• 19. 4 Sustainability Principles – An operational definition ...concentrations of substances extracted from the Earth’s crust, ...concentrations of substances produced by society, ...degradation by physical means, ...people are not subject to conditions that systematically undermine their capacity to meet their needs. In a sustainable society, nature is not subject to systematically increasing... and, in that society...
  • 20. Our Sustainability Situation The problem is not that we mine, harvest and consume resources and use ecosystem services. It is that our industrial system, as it currently operates, requires the mining, harvesting and consumption of an ever-increasing amount of resources and making ever greater use of ecosystem services. At some point, we exceed the Earth‟s capacity to supply those resources and services, and to absorb the associated wastes.
  • 21. 4 Sustainability Principles – An operational definition ...concentrations of substances extracted from the Earth’s crust, ...concentrations of substances produced by society, ...degradation by physical means, ...people are not subject to conditions that systematically undermine their capacity to meet their needs. In a sustainable society, nature is not subject to systematically increasing... and, in that society...
  • 22. 9 human needs Subsistence Protection Participation Idleness Affection Understanding Creativity Identity Freedom
  • 23. • There is a general belief that humans have all kinds of needs that are constantly changing over time. • A deeper look, however, reveals that there are really only a few basic needs that all humans, all around the planet, share. • And what changes is how we satisfy those needs. • In fact, it is how we satisfy those needs that distinguishes our various cultures Human Needs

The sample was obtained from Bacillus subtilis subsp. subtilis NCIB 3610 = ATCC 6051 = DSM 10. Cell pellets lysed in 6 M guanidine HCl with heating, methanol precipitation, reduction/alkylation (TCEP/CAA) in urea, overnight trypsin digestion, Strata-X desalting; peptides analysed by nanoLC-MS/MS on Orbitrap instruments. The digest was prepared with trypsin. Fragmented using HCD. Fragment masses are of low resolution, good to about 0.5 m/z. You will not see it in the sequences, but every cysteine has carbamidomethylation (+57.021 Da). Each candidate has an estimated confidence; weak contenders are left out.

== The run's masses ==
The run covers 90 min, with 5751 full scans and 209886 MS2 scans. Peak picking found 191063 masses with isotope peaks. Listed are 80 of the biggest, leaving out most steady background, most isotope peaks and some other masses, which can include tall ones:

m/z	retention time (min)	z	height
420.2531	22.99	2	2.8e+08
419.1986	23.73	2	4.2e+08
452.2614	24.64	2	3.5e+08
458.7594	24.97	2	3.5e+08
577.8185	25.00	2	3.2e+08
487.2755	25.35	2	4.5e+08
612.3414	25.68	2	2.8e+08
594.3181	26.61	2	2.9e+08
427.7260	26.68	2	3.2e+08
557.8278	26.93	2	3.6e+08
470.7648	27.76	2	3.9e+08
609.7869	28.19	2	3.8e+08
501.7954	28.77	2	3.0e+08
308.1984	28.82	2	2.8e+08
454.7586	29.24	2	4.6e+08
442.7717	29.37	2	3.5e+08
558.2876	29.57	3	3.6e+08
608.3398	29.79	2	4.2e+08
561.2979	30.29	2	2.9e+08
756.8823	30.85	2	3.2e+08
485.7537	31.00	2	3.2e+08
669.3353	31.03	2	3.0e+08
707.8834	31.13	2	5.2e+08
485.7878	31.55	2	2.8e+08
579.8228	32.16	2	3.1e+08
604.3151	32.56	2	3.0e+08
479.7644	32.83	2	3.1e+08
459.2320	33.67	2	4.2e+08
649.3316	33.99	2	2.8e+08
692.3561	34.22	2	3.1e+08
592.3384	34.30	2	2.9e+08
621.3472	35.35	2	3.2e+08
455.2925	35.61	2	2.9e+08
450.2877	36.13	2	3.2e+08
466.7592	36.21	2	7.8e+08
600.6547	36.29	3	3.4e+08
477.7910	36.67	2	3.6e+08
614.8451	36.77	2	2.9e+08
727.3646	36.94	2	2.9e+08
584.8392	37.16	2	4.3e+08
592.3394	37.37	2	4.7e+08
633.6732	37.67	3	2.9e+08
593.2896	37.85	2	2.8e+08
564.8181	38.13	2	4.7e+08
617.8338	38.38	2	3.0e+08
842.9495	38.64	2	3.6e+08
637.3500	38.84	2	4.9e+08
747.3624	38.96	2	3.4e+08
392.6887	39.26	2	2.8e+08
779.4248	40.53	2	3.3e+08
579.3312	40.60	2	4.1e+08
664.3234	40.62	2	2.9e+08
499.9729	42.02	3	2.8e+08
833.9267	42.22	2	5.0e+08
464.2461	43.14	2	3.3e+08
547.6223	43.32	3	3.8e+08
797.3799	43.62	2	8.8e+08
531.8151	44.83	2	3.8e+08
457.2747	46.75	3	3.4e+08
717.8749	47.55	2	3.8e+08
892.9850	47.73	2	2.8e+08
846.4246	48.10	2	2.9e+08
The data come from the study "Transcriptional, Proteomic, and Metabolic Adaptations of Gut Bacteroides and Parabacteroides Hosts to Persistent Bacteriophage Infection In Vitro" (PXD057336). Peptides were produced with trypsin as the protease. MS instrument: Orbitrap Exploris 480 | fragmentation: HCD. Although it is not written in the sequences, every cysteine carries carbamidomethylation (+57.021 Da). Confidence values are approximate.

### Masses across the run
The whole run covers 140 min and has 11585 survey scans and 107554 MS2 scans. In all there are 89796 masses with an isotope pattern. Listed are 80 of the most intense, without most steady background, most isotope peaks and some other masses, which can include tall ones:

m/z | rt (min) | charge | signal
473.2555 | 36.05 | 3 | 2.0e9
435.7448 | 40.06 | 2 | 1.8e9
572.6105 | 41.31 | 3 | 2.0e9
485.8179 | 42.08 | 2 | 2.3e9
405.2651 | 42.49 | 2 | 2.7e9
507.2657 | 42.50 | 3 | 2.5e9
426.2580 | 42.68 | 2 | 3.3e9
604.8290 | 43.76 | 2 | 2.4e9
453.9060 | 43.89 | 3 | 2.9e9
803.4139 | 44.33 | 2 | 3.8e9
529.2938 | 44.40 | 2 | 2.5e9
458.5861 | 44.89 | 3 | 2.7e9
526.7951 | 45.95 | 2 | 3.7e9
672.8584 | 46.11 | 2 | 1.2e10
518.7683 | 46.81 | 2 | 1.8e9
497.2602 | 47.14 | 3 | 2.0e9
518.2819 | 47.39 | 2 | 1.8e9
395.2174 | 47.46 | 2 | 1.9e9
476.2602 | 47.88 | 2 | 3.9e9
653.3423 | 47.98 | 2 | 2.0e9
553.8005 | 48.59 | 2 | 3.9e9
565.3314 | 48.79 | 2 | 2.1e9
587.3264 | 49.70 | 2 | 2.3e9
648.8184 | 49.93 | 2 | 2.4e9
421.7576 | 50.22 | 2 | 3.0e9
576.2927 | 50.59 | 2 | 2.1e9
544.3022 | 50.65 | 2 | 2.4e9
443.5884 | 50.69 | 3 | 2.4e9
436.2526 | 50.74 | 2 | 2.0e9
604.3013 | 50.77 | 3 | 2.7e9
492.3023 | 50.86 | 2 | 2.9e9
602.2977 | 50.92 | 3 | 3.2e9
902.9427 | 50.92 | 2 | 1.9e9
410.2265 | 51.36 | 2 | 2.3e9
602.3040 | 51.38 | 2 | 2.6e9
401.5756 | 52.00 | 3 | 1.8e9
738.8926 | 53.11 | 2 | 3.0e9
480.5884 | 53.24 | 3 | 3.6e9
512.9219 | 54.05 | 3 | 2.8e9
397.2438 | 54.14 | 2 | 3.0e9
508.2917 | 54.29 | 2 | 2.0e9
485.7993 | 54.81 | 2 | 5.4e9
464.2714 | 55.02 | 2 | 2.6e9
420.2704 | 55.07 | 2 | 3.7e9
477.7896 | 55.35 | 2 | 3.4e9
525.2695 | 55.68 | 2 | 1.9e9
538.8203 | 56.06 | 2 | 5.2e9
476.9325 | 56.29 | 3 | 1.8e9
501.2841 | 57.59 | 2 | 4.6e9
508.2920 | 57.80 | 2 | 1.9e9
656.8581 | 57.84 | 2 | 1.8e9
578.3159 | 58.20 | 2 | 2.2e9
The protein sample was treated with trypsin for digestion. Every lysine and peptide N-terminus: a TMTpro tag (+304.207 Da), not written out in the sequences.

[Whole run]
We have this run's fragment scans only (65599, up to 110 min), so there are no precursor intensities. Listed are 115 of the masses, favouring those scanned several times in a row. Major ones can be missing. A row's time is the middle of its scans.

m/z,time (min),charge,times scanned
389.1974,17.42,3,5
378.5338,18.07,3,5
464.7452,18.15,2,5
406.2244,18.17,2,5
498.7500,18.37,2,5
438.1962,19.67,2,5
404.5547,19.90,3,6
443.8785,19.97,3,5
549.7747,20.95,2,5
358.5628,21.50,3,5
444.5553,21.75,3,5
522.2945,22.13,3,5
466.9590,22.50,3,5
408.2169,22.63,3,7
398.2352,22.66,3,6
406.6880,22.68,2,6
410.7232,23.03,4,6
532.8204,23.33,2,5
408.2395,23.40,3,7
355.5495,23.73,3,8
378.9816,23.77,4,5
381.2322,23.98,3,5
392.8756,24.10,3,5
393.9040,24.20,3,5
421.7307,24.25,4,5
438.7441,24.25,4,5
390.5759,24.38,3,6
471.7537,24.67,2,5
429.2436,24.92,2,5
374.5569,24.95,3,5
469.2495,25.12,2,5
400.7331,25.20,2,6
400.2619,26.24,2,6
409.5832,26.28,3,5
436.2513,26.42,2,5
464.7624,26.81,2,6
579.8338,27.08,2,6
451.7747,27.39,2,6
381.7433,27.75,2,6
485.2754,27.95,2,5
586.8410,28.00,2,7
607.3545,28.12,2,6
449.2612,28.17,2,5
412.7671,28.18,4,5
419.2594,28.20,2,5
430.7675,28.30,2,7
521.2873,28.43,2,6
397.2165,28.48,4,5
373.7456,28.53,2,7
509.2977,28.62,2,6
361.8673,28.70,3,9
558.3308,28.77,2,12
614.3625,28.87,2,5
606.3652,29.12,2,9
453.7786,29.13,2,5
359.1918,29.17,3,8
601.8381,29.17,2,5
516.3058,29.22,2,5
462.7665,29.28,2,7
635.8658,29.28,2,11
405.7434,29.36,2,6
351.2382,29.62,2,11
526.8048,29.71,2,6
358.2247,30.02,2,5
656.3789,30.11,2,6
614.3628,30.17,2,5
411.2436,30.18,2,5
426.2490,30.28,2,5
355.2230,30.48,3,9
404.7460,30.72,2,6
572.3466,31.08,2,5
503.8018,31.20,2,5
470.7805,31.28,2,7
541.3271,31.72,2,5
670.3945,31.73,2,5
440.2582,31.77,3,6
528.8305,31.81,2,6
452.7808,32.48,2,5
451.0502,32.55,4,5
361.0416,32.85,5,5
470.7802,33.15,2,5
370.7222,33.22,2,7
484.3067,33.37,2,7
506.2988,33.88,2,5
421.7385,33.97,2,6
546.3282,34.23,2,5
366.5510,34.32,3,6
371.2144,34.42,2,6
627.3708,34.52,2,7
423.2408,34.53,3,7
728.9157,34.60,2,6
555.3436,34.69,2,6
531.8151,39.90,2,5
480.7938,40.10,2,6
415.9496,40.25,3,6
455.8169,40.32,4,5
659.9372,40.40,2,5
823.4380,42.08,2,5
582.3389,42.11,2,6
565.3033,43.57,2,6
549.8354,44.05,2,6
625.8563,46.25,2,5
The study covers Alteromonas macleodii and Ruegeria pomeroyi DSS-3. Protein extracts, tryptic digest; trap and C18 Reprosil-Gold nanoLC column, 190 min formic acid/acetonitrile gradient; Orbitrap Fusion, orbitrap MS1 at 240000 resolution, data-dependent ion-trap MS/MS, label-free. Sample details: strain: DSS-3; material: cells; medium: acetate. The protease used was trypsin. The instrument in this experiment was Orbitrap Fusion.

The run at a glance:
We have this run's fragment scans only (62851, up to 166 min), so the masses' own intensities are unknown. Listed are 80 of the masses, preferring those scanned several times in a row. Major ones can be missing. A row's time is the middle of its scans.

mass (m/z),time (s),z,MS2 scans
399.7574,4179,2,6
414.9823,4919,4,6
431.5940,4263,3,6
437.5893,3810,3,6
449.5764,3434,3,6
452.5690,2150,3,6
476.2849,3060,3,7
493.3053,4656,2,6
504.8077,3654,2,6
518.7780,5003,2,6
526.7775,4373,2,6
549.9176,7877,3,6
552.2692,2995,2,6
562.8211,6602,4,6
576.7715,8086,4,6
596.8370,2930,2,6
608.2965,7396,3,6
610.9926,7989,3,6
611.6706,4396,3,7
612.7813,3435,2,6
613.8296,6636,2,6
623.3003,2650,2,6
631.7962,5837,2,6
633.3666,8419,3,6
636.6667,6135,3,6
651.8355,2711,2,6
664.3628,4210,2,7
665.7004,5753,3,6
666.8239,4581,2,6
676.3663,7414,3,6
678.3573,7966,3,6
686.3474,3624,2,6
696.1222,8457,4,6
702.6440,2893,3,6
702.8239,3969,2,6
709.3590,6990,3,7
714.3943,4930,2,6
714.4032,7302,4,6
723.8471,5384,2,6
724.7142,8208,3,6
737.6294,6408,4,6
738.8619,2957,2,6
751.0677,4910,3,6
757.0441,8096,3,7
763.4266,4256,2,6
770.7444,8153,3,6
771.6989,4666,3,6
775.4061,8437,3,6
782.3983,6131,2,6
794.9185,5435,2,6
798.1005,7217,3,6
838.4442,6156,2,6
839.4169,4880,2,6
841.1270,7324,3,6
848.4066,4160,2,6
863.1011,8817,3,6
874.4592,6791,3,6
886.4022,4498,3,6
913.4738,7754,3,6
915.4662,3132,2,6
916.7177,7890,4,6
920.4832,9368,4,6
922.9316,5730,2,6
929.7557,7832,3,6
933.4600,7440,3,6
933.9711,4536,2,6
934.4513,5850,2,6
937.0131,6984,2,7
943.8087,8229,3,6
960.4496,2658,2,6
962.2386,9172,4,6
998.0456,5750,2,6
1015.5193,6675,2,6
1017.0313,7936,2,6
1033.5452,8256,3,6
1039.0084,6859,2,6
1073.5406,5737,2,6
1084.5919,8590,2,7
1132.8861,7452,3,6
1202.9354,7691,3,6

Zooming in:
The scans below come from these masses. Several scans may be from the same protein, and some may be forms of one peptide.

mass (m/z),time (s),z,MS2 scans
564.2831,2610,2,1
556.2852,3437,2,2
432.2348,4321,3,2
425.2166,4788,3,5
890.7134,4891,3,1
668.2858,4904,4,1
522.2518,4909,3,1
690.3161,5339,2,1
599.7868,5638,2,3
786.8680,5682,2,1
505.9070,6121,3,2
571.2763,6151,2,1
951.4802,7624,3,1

• 24. Example of Island Sustainability Challenge: Hawai‘i Island
  • 25. “Ola Na Moku” “Living Island” Ho’owaiwai is a Hawaiian word meaning “to enrich”. In old Hawai„i it was everyone‟s responsibility to take care of the water. Those with a sufficient supply of wai (water) were considered “wealthy.” Learning from the Past
  • 26. Island Sustainability Challenge 68% Electricity 99.9% Fuel (transportation) 76% Materials 85% Food Fossil Fuel Dependence *Source: IH Green Economy Report Import Economy = Not Self-Sufficient
  • 27. Challenges for Sustainability in Hawai„i & Islands in General • Little local energy production • Waste management • Little food security • Little economic diversification • Creating transit infrastructure that gets people out of their cars and enhances mobility • Mainstreaming sustainability and overcoming resistance • Siloed approach by government to funding and address of sustainability related challenges noted above • Depletion of biodiversity
  • 28. Opportunities for Sustainability in Hawai„i • Creating local energy self sufficiency • Creating local food security and diversity of food sources / crops • Learning from the kupuna • Leveraging the creativity, passion and intelligence of Hawai„ian people to further the sustainability agenda • Growing awareness of sustainability and related challenges and opportunities • Take advantage of the economic downturn • Creating a larger green job market • Great grassroots support and motivation • Becoming a world leader in island sustainability
  • 29. Renewable Island
  • 30. Examples of Island Leaders in Sustainability
  • 31. Isle of Wight, England
  • 32. El Hierro, Canary Island, Spain
  • 33. New Zealand
  • 34. Iceland
  • 35. Three Ideas to Explore Conclusion
  • 36. 1 Live Energy Light
  • 37. 2 Support Local & Eat Fresh
  • 38. 3 What is my gift & purpose? Learn & Engage! Who am I? What does it mean to be a human? How do we evolve?
  • 39. Thank you